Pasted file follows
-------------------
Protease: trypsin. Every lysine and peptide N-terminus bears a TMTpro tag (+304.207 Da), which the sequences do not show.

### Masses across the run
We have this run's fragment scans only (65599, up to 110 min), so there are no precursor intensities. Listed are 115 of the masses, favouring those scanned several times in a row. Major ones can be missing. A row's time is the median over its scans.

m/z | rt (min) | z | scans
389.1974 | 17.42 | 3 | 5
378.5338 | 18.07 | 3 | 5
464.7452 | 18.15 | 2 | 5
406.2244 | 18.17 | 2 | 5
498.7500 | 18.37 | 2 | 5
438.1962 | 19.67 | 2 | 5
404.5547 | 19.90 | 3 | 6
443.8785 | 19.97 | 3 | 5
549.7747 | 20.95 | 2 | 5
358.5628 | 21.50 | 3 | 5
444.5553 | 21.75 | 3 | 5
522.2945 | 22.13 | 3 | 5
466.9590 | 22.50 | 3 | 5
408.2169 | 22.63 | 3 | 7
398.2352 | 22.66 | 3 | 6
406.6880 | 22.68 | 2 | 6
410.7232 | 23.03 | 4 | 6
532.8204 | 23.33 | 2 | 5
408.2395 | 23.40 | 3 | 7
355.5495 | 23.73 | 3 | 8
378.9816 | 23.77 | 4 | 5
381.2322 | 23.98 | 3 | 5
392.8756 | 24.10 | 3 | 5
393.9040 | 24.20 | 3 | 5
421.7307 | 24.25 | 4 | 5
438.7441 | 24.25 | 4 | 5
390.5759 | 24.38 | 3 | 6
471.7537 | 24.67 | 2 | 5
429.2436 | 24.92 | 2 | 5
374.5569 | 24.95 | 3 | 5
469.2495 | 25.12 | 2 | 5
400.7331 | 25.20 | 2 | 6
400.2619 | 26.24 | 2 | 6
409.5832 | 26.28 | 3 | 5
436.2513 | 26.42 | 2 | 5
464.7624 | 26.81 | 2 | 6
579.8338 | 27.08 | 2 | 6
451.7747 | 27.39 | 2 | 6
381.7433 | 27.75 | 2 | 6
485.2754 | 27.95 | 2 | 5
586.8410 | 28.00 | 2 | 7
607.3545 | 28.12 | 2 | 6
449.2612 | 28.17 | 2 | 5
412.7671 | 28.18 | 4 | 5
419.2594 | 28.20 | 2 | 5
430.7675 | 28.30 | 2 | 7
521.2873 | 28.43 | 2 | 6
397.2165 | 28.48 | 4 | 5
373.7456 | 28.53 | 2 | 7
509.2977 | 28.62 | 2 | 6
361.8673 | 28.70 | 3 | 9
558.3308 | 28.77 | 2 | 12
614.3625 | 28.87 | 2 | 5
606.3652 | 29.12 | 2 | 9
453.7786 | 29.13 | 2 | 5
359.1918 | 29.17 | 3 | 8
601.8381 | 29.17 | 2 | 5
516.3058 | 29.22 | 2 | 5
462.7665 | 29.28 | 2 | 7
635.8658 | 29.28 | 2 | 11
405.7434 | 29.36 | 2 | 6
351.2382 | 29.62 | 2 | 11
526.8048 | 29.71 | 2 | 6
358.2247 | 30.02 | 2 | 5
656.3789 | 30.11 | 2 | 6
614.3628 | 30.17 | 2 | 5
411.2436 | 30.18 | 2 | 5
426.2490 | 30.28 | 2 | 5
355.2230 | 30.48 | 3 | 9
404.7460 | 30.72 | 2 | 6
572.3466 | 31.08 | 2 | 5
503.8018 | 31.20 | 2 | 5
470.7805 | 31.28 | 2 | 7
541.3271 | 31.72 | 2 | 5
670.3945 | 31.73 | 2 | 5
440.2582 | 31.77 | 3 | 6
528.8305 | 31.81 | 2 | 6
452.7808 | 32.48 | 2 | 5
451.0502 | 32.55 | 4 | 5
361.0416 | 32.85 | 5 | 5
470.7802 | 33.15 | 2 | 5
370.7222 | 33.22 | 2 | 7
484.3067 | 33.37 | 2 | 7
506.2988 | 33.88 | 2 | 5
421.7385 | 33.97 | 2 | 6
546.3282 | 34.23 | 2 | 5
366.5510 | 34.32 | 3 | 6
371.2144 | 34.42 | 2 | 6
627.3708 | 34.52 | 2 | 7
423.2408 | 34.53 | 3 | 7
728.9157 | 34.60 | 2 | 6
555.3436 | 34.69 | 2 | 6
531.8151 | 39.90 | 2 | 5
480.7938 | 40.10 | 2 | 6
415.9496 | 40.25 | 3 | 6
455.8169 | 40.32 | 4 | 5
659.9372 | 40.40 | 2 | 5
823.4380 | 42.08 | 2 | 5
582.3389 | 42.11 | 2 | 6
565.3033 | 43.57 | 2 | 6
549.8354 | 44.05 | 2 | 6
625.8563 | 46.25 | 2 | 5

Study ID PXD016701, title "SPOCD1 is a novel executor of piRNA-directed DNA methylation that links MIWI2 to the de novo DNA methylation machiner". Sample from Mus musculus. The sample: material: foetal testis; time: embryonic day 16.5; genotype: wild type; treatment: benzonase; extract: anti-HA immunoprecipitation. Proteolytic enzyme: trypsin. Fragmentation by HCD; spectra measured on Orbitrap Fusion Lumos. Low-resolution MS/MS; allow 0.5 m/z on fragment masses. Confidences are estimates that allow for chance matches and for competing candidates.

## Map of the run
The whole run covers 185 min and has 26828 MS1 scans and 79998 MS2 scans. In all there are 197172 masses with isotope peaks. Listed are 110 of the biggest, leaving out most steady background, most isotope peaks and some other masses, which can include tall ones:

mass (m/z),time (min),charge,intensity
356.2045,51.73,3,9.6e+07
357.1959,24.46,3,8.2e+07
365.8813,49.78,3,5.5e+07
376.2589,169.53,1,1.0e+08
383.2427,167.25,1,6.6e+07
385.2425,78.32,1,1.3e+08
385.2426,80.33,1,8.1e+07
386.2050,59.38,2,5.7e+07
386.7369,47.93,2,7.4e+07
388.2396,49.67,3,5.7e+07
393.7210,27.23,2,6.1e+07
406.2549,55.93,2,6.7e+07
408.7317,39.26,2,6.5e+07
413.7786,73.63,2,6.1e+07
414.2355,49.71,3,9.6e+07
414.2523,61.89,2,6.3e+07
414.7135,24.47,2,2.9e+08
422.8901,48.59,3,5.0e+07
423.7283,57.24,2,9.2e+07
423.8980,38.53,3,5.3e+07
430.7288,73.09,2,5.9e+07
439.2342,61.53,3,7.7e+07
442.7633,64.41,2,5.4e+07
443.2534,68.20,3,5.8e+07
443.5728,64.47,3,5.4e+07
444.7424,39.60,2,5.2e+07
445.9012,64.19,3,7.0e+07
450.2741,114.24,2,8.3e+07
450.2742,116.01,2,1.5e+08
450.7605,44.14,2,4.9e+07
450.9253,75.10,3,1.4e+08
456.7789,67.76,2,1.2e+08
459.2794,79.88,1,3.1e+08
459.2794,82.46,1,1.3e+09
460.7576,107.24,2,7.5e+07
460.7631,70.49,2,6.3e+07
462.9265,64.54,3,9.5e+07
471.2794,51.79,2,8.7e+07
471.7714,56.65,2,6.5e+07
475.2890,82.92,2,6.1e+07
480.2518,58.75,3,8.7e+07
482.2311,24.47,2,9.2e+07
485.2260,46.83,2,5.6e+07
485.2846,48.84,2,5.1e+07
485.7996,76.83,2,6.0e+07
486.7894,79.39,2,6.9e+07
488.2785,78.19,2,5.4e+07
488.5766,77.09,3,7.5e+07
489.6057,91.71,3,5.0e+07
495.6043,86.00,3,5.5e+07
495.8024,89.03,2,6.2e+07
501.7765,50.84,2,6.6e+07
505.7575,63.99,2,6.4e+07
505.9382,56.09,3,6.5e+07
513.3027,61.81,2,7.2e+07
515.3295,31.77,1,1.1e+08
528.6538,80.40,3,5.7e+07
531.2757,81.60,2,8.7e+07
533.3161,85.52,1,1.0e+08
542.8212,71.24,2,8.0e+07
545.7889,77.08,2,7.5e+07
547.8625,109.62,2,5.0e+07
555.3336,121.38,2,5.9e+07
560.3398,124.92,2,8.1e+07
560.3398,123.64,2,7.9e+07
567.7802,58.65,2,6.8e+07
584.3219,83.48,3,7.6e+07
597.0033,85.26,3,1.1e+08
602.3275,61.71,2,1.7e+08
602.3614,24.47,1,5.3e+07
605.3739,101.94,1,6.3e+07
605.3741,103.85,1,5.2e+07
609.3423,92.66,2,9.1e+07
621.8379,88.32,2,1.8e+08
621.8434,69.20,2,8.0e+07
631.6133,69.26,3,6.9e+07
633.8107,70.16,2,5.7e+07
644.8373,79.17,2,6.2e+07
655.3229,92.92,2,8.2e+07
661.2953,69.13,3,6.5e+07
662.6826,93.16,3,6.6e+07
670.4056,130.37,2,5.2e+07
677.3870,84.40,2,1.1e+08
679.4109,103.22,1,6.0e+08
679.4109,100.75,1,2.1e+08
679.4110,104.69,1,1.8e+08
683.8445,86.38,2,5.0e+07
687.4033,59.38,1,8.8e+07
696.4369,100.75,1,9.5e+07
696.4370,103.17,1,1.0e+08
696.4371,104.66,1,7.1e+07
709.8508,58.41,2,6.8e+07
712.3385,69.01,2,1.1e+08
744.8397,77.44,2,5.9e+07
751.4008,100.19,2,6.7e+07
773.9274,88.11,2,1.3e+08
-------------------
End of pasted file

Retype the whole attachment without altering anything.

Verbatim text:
Protease: trypsin. Every lysine and peptide N-terminus bears a TMTpro tag (+304.207 Da), which the sequences do not show.

### Masses across the run
We have this run's fragment scans only (65599, up to 110 min), so there are no precursor intensities. Listed are 115 of the masses, favouring those scanned several times in a row. Major ones can be missing. A row's time is the median over its scans.

m/z | rt (min) | z | scans
389.1974 | 17.42 | 3 | 5
378.5338 | 18.07 | 3 | 5
464.7452 | 18.15 | 2 | 5
406.2244 | 18.17 | 2 | 5
498.7500 | 18.37 | 2 | 5
438.1962 | 19.67 | 2 | 5
404.5547 | 19.90 | 3 | 6
443.8785 | 19.97 | 3 | 5
549.7747 | 20.95 | 2 | 5
358.5628 | 21.50 | 3 | 5
444.5553 | 21.75 | 3 | 5
522.2945 | 22.13 | 3 | 5
466.9590 | 22.50 | 3 | 5
408.2169 | 22.63 | 3 | 7
398.2352 | 22.66 | 3 | 6
406.6880 | 22.68 | 2 | 6
410.7232 | 23.03 | 4 | 6
532.8204 | 23.33 | 2 | 5
408.2395 | 23.40 | 3 | 7
355.5495 | 23.73 | 3 | 8
378.9816 | 23.77 | 4 | 5
381.2322 | 23.98 | 3 | 5
392.8756 | 24.10 | 3 | 5
393.9040 | 24.20 | 3 | 5
421.7307 | 24.25 | 4 | 5
438.7441 | 24.25 | 4 | 5
390.5759 | 24.38 | 3 | 6
471.7537 | 24.67 | 2 | 5
429.2436 | 24.92 | 2 | 5
374.5569 | 24.95 | 3 | 5
469.2495 | 25.12 | 2 | 5
400.7331 | 25.20 | 2 | 6
400.2619 | 26.24 | 2 | 6
409.5832 | 26.28 | 3 | 5
436.2513 | 26.42 | 2 | 5
464.7624 | 26.81 | 2 | 6
579.8338 | 27.08 | 2 | 6
451.7747 | 27.39 | 2 | 6
381.7433 | 27.75 | 2 | 6
485.2754 | 27.95 | 2 | 5
586.8410 | 28.00 | 2 | 7
607.3545 | 28.12 | 2 | 6
449.2612 | 28.17 | 2 | 5
412.7671 | 28.18 | 4 | 5
419.2594 | 28.20 | 2 | 5
430.7675 | 28.30 | 2 | 7
521.2873 | 28.43 | 2 | 6
397.2165 | 28.48 | 4 | 5
373.7456 | 28.53 | 2 | 7
509.2977 | 28.62 | 2 | 6
361.8673 | 28.70 | 3 | 9
558.3308 | 28.77 | 2 | 12
614.3625 | 28.87 | 2 | 5
606.3652 | 29.12 | 2 | 9
453.7786 | 29.13 | 2 | 5
359.1918 | 29.17 | 3 | 8
601.8381 | 29.17 | 2 | 5
516.3058 | 29.22 | 2 | 5
462.7665 | 29.28 | 2 | 7
635.8658 | 29.28 | 2 | 11
405.7434 | 29.36 | 2 | 6
351.2382 | 29.62 | 2 | 11
526.8048 | 29.71 | 2 | 6
358.2247 | 30.02 | 2 | 5
656.3789 | 30.11 | 2 | 6
614.3628 | 30.17 | 2 | 5
411.2436 | 30.18 | 2 | 5
426.2490 | 30.28 | 2 | 5
355.2230 | 30.48 | 3 | 9
404.7460 | 30.72 | 2 | 6
572.3466 | 31.08 | 2 | 5
503.8018 | 31.20 | 2 | 5
470.7805 | 31.28 | 2 | 7
541.3271 | 31.72 | 2 | 5
670.3945 | 31.73 | 2 | 5
440.2582 | 31.77 | 3 | 6
528.8305 | 31.81 | 2 | 6
452.7808 | 32.48 | 2 | 5
451.0502 | 32.55 | 4 | 5
361.0416 | 32.85 | 5 | 5
470.7802 | 33.15 | 2 | 5
370.7222 | 33.22 | 2 | 7
484.3067 | 33.37 | 2 | 7
506.2988 | 33.88 | 2 | 5
421.7385 | 33.97 | 2 | 6
546.3282 | 34.23 | 2 | 5
366.5510 | 34.32 | 3 | 6
371.2144 | 34.42 | 2 | 6
627.3708 | 34.52 | 2 | 7
423.2408 | 34.53 | 3 | 7
728.9157 | 34.60 | 2 | 6
555.3436 | 34.69 | 2 | 6
531.8151 | 39.90 | 2 | 5
480.7938 | 40.10 | 2 | 6
415.9496 | 40.25 | 3 | 6
455.8169 | 40.32 | 4 | 5
659.9372 | 40.40 | 2 | 5
823.4380 | 42.08 | 2 | 5
582.3389 | 42.11 | 2 | 6
565.3033 | 43.57 | 2 | 6
549.8354 | 44.05 | 2 | 6
625.8563 | 46.25 | 2 | 5

Study ID PXD016701, title "SPOCD1 is a novel executor of piRNA-directed DNA methylation that links MIWI2 to the de novo DNA methylation machiner". Sample from Mus musculus. The sample: material: foetal testis; time: embryonic day 16.5; genotype: wild type; treatment: benzonase; extract: anti-HA immunoprecipitation. Proteolytic enzyme: trypsin. Fragmentation by HCD; spectra measured on Orbitrap Fusion Lumos. Low-resolution MS/MS; allow 0.5 m/z on fragment masses. Confidences are estimates that allow for chance matches and for competing candidates.

## Map of the run
The whole run covers 185 min and has 26828 MS1 scans and 79998 MS2 scans. In all there are 197172 masses with isotope peaks. Listed are 110 of the biggest, leaving out most steady background, most isotope peaks and some other masses, which can include tall ones:

mass (m/z),time (min),charge,intensity
356.2045,51.73,3,9.6e+07
357.1959,24.46,3,8.2e+07
365.8813,49.78,3,5.5e+07
376.2589,169.53,1,1.0e+08
383.2427,167.25,1,6.6e+07
385.2425,78.32,1,1.3e+08
385.2426,80.33,1,8.1e+07
386.2050,59.38,2,5.7e+07
386.7369,47.93,2,7.4e+07
388.2396,49.67,3,5.7e+07
393.7210,27.23,2,6.1e+07
406.2549,55.93,2,6.7e+07
408.7317,39.26,2,6.5e+07
413.7786,73.63,2,6.1e+07
414.2355,49.71,3,9.6e+07
414.2523,61.89,2,6.3e+07
414.7135,24.47,2,2.9e+08
422.8901,48.59,3,5.0e+07
423.7283,57.24,2,9.2e+07
423.8980,38.53,3,5.3e+07
430.7288,73.09,2,5.9e+07
439.2342,61.53,3,7.7e+07
442.7633,64.41,2,5.4e+07
443.2534,68.20,3,5.8e+07
443.5728,64.47,3,5.4e+07
444.7424,39.60,2,5.2e+07
445.9012,64.19,3,7.0e+07
450.2741,114.24,2,8.3e+07
450.2742,116.01,2,1.5e+08
450.7605,44.14,2,4.9e+07
450.9253,75.10,3,1.4e+08
456.7789,67.76,2,1.2e+08
459.2794,79.88,1,3.1e+08
459.2794,82.46,1,1.3e+09
460.7576,107.24,2,7.5e+07
460.7631,70.49,2,6.3e+07
462.9265,64.54,3,9.5e+07
471.2794,51.79,2,8.7e+07
471.7714,56.65,2,6.5e+07
475.2890,82.92,2,6.1e+07
480.2518,58.75,3,8.7e+07
482.2311,24.47,2,9.2e+07
485.2260,46.83,2,5.6e+07
485.2846,48.84,2,5.1e+07
485.7996,76.83,2,6.0e+07
486.7894,79.39,2,6.9e+07
488.2785,78.19,2,5.4e+07
488.5766,77.09,3,7.5e+07
489.6057,91.71,3,5.0e+07
495.6043,86.00,3,5.5e+07
495.8024,89.03,2,6.2e+07
501.7765,50.84,2,6.6e+07
505.7575,63.99,2,6.4e+07
505.9382,56.09,3,6.5e+07
513.3027,61.81,2,7.2e+07
515.3295,31.77,1,1.1e+08
528.6538,80.40,3,5.7e+07
531.2757,81.60,2,8.7e+07
533.3161,85.52,1,1.0e+08
542.8212,71.24,2,8.0e+07
545.7889,77.08,2,7.5e+07
547.8625,109.62,2,5.0e+07
555.3336,121.38,2,5.9e+07
560.3398,124.92,2,8.1e+07
560.3398,123.64,2,7.9e+07
567.7802,58.65,2,6.8e+07
584.3219,83.48,3,7.6e+07
597.0033,85.26,3,1.1e+08
602.3275,61.71,2,1.7e+08
602.3614,24.47,1,5.3e+07
605.3739,101.94,1,6.3e+07
605.3741,103.85,1,5.2e+07
609.3423,92.66,2,9.1e+07
621.8379,88.32,2,1.8e+08
621.8434,69.20,2,8.0e+07
631.6133,69.26,3,6.9e+07
633.8107,70.16,2,5.7e+07
644.8373,79.17,2,6.2e+07
655.3229,92.92,2,8.2e+07
661.2953,69.13,3,6.5e+07
662.6826,93.16,3,6.6e+07
670.4056,130.37,2,5.2e+07
677.3870,84.40,2,1.1e+08
679.4109,103.22,1,6.0e+08
679.4109,100.75,1,2.1e+08
679.4110,104.69,1,1.8e+08
683.8445,86.38,2,5.0e+07
687.4033,59.38,1,8.8e+07
696.4369,100.75,1,9.5e+07
696.4370,103.17,1,1.0e+08
696.4371,104.66,1,7.1e+07
709.8508,58.41,2,6.8e+07
712.3385,69.01,2,1.1e+08
744.8397,77.44,2,5.9e+07
751.4008,100.19,2,6.7e+07
773.9274,88.11,2,1.3e+08